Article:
She was sitting straight in the soft armchair, watching the performance on the privately set stage.They were in one of the Royal Family's manors in London and the chairs were nearly ordered in a semi-circle so that the small private audience could well enjoy the act. She crossed her legs and saw the disapproving look of the lady sitting close to her and the way her eyes fell directly on her now showing ankles. Henriette readjusted her position and let the skirt fall freely, touching the ground and covering everything. It was suffocating.She placed her hands over the bottom of her corset, but nothing would make the whale boned piece loosen even the slightest a bit. And there she'd thought the metal- held ones would be tighter. The man next to her tilted slightly in her direction and asked in a hushed voice. "Do you like the play, Lady Henriette?" "Yes, I... Yes." She glanced towards the closed wooden gate of the big saloon, then towards the window. It was raining and foggy outside, but it still felt like a better place to be. "Do you like Shakespeare, or do you prefer..." The man continued asking questions and Henriette got up. "Excuse me, Sir Belcroft." All the men got up, as the polite manner required of them when a lady deserted her seat and she reassured them everything was fine. They sat back up and she went out. Henriette's hands directly went for the buttons of her dress, but she couldn't reach them up to her back. Besides, she couldn't exactly be walking shedding clothes off in the hallway, and she went straight to the door, leading to the back yard. A servant rushed towards her. "My Lady, umbrella." "No, I just need some air. It's only a drizzle." He nodded but still didn't leave her out of sight in case she needed him. She went down the stairs leading to the garden, her dress already soaked wet at the bottom rim, but she continued walkingHenriette hugged herself against the chill, as she had been so quick to go out she hadn't picked up a scarf or anything. She walked blindly ahead among the greenery of the gardens, water trickling down her neck. Her hair that had earlier been braided into a fashionable hairstyle, was now disheveled because of the rain, the water falling heavier by the minute. Henriette stopped and ran his hands through her hair, her fingers getting tangled in the jeweled pins holding the hairstyle.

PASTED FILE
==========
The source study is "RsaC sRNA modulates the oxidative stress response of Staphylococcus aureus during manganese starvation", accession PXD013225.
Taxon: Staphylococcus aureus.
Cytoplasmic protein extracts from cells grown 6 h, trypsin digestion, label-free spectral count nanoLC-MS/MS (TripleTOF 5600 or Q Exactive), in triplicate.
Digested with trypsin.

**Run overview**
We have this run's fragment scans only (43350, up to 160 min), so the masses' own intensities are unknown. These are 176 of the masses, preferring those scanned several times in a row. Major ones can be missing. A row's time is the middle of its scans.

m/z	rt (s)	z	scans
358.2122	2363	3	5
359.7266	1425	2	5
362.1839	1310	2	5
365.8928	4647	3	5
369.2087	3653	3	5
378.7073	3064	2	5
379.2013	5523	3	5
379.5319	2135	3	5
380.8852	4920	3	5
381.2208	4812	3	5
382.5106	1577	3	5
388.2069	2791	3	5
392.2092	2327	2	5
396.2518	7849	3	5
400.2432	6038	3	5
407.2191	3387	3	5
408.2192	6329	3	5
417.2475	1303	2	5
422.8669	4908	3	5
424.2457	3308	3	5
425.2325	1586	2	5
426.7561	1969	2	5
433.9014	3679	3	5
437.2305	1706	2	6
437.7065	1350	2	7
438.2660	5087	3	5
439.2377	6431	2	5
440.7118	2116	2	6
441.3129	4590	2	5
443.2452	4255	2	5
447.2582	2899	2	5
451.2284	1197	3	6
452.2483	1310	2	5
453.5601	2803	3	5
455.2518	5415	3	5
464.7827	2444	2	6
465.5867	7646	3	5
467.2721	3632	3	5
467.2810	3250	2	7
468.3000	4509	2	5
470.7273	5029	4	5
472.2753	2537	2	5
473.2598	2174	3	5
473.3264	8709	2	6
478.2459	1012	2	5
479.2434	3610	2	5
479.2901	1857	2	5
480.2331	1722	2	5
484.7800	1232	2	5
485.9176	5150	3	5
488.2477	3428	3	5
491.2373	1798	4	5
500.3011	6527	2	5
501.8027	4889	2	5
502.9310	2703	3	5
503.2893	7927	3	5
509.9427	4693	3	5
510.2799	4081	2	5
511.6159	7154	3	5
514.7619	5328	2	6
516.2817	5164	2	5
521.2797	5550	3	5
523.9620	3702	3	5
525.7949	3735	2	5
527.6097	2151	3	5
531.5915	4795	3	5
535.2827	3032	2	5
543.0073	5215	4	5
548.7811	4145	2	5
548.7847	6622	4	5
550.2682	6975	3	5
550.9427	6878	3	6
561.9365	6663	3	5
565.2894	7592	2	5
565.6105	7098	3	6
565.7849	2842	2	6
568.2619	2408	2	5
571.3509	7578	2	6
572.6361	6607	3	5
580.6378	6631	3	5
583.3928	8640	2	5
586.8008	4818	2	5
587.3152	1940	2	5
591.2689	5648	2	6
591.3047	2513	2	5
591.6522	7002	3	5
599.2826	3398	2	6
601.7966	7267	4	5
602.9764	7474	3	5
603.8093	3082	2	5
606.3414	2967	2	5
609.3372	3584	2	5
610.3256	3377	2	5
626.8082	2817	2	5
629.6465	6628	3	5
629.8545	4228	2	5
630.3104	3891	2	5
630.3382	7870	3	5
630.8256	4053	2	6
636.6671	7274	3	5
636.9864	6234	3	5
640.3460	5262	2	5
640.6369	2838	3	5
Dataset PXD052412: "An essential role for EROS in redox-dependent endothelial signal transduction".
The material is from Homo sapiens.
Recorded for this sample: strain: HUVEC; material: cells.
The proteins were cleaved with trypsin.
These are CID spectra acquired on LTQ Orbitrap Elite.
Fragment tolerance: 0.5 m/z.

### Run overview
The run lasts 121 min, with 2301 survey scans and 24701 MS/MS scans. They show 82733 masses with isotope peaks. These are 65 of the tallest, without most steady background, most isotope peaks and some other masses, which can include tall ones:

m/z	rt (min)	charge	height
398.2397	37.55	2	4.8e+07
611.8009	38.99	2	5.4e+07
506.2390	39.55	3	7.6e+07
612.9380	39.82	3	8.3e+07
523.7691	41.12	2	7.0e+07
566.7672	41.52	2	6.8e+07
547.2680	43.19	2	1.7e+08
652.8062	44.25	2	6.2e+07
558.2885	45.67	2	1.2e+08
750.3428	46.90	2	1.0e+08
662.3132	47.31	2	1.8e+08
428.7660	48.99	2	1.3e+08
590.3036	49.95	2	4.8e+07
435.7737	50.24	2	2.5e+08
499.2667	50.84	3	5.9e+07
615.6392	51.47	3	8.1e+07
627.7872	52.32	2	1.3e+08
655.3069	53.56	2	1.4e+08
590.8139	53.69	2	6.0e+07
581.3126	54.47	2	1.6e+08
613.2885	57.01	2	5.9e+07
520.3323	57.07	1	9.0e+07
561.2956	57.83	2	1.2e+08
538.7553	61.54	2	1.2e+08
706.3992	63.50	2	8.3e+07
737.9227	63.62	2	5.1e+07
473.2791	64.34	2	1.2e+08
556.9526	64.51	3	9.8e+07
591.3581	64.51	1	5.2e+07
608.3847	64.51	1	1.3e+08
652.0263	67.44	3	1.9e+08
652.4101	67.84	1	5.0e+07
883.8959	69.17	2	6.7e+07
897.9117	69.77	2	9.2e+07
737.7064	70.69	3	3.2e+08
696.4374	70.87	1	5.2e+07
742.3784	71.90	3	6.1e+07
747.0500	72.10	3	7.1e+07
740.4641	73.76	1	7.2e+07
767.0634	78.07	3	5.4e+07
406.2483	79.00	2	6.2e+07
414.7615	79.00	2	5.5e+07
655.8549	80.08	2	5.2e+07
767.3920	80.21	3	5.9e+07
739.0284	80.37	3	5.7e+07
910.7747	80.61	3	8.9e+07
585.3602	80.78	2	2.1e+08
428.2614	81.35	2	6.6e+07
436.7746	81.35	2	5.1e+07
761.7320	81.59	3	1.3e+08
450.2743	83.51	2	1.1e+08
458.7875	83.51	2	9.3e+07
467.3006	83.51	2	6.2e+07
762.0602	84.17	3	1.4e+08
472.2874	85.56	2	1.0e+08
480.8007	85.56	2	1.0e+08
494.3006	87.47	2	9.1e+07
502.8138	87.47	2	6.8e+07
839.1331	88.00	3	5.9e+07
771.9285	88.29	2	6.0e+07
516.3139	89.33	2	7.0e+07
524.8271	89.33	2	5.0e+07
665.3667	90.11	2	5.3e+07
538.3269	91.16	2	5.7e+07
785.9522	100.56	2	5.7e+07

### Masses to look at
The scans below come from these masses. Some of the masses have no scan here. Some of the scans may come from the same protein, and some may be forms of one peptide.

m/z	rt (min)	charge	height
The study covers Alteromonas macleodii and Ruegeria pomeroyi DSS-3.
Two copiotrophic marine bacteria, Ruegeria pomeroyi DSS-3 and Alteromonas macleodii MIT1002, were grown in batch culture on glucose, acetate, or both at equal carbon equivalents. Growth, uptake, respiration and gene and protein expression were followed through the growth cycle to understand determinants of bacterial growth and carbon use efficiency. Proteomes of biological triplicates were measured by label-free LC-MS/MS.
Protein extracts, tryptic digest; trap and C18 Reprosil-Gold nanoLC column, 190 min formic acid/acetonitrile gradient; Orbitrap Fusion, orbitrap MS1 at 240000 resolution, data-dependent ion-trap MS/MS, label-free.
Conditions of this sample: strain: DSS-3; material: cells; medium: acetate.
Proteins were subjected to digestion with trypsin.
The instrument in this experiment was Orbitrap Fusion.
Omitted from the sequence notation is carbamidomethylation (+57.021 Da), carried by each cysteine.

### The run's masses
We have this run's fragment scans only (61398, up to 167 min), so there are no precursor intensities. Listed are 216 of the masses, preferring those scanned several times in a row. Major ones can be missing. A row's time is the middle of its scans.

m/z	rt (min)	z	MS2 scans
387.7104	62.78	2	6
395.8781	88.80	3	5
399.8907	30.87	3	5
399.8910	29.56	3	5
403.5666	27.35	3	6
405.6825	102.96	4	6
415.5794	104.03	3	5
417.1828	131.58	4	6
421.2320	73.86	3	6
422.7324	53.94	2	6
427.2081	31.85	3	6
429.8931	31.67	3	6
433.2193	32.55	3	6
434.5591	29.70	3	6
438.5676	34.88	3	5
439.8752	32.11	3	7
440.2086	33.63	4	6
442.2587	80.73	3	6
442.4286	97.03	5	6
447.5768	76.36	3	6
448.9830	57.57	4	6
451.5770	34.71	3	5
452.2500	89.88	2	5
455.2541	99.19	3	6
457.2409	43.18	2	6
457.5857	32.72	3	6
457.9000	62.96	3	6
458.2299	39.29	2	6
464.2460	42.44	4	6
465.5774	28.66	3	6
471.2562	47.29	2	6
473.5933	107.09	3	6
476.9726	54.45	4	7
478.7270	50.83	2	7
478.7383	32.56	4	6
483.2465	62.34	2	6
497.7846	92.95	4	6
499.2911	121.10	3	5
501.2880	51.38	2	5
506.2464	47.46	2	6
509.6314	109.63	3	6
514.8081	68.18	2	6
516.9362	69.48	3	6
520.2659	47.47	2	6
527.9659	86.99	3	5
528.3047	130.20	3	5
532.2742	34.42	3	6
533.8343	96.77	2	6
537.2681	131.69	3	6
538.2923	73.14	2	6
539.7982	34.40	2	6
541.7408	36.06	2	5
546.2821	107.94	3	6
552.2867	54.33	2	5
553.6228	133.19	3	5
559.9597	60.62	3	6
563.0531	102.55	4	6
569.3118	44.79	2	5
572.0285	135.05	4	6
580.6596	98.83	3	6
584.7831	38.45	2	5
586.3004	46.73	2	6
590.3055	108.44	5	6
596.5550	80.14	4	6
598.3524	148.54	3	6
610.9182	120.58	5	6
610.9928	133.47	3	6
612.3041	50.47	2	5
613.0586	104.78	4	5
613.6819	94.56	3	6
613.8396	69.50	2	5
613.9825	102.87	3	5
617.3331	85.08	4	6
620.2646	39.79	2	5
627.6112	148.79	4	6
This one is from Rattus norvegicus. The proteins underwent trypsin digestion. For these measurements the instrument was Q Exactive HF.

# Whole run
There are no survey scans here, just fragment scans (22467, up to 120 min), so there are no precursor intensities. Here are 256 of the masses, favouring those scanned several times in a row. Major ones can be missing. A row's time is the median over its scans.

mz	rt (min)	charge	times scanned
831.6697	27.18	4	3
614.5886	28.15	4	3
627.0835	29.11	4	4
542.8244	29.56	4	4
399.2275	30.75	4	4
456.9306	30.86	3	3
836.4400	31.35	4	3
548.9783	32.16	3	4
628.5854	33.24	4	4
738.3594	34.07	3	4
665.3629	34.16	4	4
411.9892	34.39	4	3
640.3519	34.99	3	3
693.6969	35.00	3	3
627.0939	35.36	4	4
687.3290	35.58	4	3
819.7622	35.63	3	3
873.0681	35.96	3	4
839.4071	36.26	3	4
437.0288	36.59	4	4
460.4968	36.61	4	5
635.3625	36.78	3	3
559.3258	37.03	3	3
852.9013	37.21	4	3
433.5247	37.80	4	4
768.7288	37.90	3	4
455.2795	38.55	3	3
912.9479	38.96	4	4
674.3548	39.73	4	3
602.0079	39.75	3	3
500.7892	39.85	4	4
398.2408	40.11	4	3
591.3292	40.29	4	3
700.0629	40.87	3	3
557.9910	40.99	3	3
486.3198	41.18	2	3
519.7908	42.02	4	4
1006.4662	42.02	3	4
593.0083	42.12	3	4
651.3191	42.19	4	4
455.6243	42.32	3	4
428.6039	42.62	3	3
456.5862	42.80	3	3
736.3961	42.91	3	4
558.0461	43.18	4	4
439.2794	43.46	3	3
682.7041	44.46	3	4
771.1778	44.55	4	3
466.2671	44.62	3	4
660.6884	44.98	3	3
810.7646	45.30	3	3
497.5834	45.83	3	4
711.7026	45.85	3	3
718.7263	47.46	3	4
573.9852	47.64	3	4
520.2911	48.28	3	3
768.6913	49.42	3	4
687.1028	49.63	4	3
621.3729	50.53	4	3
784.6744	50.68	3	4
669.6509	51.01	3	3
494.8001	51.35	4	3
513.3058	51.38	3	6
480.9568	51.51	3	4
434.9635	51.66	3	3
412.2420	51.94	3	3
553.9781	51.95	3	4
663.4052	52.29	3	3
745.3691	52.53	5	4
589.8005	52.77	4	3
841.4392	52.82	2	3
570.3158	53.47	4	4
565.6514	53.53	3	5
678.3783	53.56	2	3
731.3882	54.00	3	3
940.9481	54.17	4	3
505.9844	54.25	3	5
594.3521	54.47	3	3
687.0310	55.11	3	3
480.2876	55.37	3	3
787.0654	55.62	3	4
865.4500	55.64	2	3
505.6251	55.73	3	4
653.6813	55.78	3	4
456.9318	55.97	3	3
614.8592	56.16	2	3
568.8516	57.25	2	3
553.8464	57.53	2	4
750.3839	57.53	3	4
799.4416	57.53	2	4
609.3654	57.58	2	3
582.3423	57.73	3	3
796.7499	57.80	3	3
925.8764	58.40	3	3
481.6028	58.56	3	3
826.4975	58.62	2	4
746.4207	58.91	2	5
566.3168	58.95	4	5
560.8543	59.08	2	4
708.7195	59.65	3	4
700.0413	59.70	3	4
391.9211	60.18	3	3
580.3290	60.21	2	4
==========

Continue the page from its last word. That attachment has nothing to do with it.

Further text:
We didn't save him. I didn't.
She had been thinking about the man, about her being too late to do anything or talk to the queen.
"He was right. Callum was right." She dropped her hands and said, almost aloud. "There's nothing worse than feeling powerless. "
It's still not too late, she thought. We can still do something.
It was then she took the decision she knew she would've taken a long time ago. She hurried back to the main house, passing the startled servants.